The image shown above was taken with a 70-200 mm lens with a 2x teleconverter at an effective focal lenght of 380mm. An Aperture of f8 was chosen to insure the face and body of the bird appeared sharp and to provide a pleasing background.
Depth of field, or the portions of the image that appears sharp, is a function of distance, focal length, and Aperture. Distance and focal length also determines the size of the subject in the frame, leaving the aperture as the determing factor for how sharp or blurred the background appears. I like the look of this images as the background appears as out of focus spots of color, drawing attention to the sharp part of the image, the bird. There is no doubt that it is the subject.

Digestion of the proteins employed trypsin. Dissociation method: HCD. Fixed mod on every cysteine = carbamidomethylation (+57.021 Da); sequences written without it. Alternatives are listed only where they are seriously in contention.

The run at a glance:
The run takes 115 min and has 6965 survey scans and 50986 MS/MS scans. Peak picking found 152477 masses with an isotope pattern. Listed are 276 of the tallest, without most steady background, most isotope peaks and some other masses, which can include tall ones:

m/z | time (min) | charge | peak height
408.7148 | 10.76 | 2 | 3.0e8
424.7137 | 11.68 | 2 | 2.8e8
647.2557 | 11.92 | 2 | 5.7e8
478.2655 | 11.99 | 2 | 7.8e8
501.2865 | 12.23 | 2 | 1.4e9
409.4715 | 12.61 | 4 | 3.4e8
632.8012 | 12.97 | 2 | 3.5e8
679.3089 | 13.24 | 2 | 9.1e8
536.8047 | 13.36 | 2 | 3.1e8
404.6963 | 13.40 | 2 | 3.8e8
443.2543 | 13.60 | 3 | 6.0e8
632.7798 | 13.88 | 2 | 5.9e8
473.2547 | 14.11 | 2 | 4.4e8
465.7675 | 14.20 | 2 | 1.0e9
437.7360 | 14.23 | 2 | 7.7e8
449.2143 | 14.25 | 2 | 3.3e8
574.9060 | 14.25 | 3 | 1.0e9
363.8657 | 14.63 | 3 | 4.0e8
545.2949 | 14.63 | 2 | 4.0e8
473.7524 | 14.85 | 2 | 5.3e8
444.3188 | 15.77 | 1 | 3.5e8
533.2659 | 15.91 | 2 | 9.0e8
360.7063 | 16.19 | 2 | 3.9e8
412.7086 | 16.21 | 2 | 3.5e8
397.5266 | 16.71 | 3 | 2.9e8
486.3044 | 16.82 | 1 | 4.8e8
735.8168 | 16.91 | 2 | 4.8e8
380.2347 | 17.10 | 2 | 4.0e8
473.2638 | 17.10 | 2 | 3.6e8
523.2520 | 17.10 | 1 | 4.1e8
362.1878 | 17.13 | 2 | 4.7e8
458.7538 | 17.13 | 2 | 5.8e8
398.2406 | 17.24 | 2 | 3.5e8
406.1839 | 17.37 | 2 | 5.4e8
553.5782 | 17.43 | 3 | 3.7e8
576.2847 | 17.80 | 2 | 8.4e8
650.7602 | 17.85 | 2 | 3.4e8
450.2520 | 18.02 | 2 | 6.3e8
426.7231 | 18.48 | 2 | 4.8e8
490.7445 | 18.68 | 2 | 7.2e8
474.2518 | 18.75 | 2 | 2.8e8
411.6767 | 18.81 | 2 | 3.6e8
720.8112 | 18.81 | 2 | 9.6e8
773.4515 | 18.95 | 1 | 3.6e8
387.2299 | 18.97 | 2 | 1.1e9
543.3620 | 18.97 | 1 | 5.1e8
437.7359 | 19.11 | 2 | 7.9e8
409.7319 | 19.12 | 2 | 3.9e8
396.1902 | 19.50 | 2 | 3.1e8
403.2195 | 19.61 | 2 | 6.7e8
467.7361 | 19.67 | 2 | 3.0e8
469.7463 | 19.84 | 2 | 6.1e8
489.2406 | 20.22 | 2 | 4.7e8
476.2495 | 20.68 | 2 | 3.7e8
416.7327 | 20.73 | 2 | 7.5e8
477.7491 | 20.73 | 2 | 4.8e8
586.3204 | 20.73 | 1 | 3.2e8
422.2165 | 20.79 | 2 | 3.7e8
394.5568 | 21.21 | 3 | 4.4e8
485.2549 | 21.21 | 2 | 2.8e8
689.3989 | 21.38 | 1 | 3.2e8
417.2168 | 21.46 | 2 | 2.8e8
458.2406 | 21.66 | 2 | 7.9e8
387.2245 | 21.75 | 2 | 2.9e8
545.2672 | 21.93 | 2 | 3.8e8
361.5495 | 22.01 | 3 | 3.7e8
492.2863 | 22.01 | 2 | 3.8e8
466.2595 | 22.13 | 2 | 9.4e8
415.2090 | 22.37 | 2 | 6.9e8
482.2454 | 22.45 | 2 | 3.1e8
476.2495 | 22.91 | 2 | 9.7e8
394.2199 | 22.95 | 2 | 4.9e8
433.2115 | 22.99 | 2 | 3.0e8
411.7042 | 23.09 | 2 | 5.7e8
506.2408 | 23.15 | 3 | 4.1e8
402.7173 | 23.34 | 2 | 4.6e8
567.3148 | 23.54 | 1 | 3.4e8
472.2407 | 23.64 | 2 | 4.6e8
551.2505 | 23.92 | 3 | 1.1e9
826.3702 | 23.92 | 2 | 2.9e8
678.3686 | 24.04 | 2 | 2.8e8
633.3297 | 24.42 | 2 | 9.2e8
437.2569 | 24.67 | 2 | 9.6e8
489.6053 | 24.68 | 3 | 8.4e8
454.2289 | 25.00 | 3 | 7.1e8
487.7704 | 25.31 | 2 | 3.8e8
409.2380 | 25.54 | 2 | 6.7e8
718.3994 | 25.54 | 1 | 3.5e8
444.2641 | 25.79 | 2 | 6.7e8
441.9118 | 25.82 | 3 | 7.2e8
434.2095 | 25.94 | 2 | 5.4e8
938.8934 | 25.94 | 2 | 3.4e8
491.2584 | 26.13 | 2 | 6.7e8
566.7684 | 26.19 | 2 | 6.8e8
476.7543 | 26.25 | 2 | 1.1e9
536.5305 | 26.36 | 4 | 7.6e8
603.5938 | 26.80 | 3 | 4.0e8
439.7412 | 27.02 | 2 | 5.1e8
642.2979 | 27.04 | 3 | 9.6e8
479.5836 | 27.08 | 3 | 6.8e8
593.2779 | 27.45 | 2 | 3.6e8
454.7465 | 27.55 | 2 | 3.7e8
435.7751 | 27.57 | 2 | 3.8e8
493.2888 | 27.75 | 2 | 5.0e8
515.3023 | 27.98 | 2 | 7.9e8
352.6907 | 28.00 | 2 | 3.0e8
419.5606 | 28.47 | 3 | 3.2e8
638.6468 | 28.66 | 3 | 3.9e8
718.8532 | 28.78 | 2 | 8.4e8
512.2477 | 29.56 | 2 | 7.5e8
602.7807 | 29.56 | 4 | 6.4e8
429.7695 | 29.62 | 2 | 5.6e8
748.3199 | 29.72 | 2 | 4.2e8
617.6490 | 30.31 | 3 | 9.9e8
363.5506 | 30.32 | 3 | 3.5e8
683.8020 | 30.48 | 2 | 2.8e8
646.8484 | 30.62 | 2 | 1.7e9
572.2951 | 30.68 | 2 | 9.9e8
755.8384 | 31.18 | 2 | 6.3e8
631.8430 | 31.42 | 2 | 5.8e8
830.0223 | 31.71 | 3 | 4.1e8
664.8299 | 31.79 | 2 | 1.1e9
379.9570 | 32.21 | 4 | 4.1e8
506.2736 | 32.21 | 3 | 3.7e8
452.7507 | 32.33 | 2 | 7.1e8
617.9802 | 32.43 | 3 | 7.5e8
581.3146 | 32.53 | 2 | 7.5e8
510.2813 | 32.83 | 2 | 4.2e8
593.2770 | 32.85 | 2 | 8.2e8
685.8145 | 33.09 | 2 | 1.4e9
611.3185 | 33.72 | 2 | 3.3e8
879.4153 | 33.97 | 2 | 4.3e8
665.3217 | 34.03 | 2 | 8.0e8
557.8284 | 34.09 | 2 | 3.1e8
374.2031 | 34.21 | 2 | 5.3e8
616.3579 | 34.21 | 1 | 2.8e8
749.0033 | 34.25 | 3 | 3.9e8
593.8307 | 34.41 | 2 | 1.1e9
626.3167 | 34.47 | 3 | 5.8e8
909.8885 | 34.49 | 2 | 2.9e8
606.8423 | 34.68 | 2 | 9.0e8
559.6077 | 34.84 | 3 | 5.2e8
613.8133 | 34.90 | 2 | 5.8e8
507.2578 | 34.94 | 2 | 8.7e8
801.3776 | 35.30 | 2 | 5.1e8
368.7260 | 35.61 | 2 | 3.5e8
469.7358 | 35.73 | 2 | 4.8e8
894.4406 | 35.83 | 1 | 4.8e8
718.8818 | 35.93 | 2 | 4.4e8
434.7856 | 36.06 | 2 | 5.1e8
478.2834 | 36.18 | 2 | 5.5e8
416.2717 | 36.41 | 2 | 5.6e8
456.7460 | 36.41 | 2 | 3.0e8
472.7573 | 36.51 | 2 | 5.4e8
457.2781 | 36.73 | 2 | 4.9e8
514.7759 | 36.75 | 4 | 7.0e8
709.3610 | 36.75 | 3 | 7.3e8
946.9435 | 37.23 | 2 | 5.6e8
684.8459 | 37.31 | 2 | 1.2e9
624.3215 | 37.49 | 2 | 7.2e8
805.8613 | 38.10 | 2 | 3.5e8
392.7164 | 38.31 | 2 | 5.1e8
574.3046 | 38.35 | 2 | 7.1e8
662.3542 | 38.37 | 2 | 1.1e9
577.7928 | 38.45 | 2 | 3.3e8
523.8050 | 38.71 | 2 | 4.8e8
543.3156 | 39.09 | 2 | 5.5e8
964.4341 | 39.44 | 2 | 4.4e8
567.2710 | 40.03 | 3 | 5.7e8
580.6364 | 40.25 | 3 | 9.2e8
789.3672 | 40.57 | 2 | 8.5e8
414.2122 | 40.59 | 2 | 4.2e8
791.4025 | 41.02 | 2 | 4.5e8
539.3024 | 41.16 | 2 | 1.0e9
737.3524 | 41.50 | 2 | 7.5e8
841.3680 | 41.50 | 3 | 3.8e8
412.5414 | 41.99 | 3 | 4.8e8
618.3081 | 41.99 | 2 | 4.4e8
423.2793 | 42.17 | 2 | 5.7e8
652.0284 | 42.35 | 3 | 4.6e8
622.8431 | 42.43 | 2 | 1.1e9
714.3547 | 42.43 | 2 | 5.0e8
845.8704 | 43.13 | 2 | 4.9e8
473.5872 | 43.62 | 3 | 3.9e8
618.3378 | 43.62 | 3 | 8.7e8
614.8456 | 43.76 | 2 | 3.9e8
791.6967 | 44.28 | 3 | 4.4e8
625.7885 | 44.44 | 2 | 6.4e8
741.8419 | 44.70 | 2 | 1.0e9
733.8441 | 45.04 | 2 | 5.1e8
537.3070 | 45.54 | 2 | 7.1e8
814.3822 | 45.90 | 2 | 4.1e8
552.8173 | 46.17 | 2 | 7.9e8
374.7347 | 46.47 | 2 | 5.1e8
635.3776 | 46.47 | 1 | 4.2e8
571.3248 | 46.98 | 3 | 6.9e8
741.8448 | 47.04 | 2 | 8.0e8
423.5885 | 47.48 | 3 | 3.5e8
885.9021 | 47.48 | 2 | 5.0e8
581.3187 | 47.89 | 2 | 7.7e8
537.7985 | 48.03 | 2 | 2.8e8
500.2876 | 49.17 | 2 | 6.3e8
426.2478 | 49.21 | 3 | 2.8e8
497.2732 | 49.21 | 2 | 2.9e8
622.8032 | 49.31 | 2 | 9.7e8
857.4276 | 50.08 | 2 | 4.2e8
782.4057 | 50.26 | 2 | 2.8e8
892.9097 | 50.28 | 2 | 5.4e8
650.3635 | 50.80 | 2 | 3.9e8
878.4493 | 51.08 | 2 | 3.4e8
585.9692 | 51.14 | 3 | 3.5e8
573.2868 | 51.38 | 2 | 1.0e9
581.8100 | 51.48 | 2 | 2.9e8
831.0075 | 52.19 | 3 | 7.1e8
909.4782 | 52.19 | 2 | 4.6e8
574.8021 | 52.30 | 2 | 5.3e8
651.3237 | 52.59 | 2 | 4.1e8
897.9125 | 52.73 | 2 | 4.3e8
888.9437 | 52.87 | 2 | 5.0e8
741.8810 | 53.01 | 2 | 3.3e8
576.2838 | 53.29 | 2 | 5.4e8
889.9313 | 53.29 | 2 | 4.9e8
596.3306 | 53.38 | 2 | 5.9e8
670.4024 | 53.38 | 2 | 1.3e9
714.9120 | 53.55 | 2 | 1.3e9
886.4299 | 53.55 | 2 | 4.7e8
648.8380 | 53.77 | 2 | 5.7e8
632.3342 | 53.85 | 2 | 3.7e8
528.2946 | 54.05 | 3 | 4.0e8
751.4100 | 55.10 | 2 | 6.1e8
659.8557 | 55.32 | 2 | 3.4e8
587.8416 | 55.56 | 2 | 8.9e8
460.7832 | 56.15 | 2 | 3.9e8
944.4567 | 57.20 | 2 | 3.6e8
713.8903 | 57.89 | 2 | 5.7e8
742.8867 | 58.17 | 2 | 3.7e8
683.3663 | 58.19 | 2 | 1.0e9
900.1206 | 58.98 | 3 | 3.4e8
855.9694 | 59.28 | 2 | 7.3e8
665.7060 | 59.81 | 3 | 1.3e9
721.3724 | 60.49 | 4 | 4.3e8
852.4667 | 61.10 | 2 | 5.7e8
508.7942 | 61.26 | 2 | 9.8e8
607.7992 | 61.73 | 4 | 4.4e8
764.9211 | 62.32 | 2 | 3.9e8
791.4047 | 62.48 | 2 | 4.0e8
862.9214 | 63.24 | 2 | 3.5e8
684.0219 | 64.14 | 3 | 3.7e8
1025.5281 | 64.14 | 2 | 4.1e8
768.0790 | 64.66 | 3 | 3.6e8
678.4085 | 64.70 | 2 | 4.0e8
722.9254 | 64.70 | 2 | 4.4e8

This image was taken with my 600mm lens with a 1.4X Teleconverter. It was taken with the Aperture set wide open at f5.6. In this case with the extreme focal length and wider Aperture, as well as the greater distance to the background, the background is completely blurred. Again the out of focus background draws attention to the bird.
In both of the cases the choice of lens used was due to the subject being photographed. In many cases, like when you're photographing people, you can choose to use a larger focal length lens with a wide aperture and move further from the subject giving you the creative control to draw attention to the subject. Such as this photograph of my Grand Daughter taken with a 200mm lens at f2.8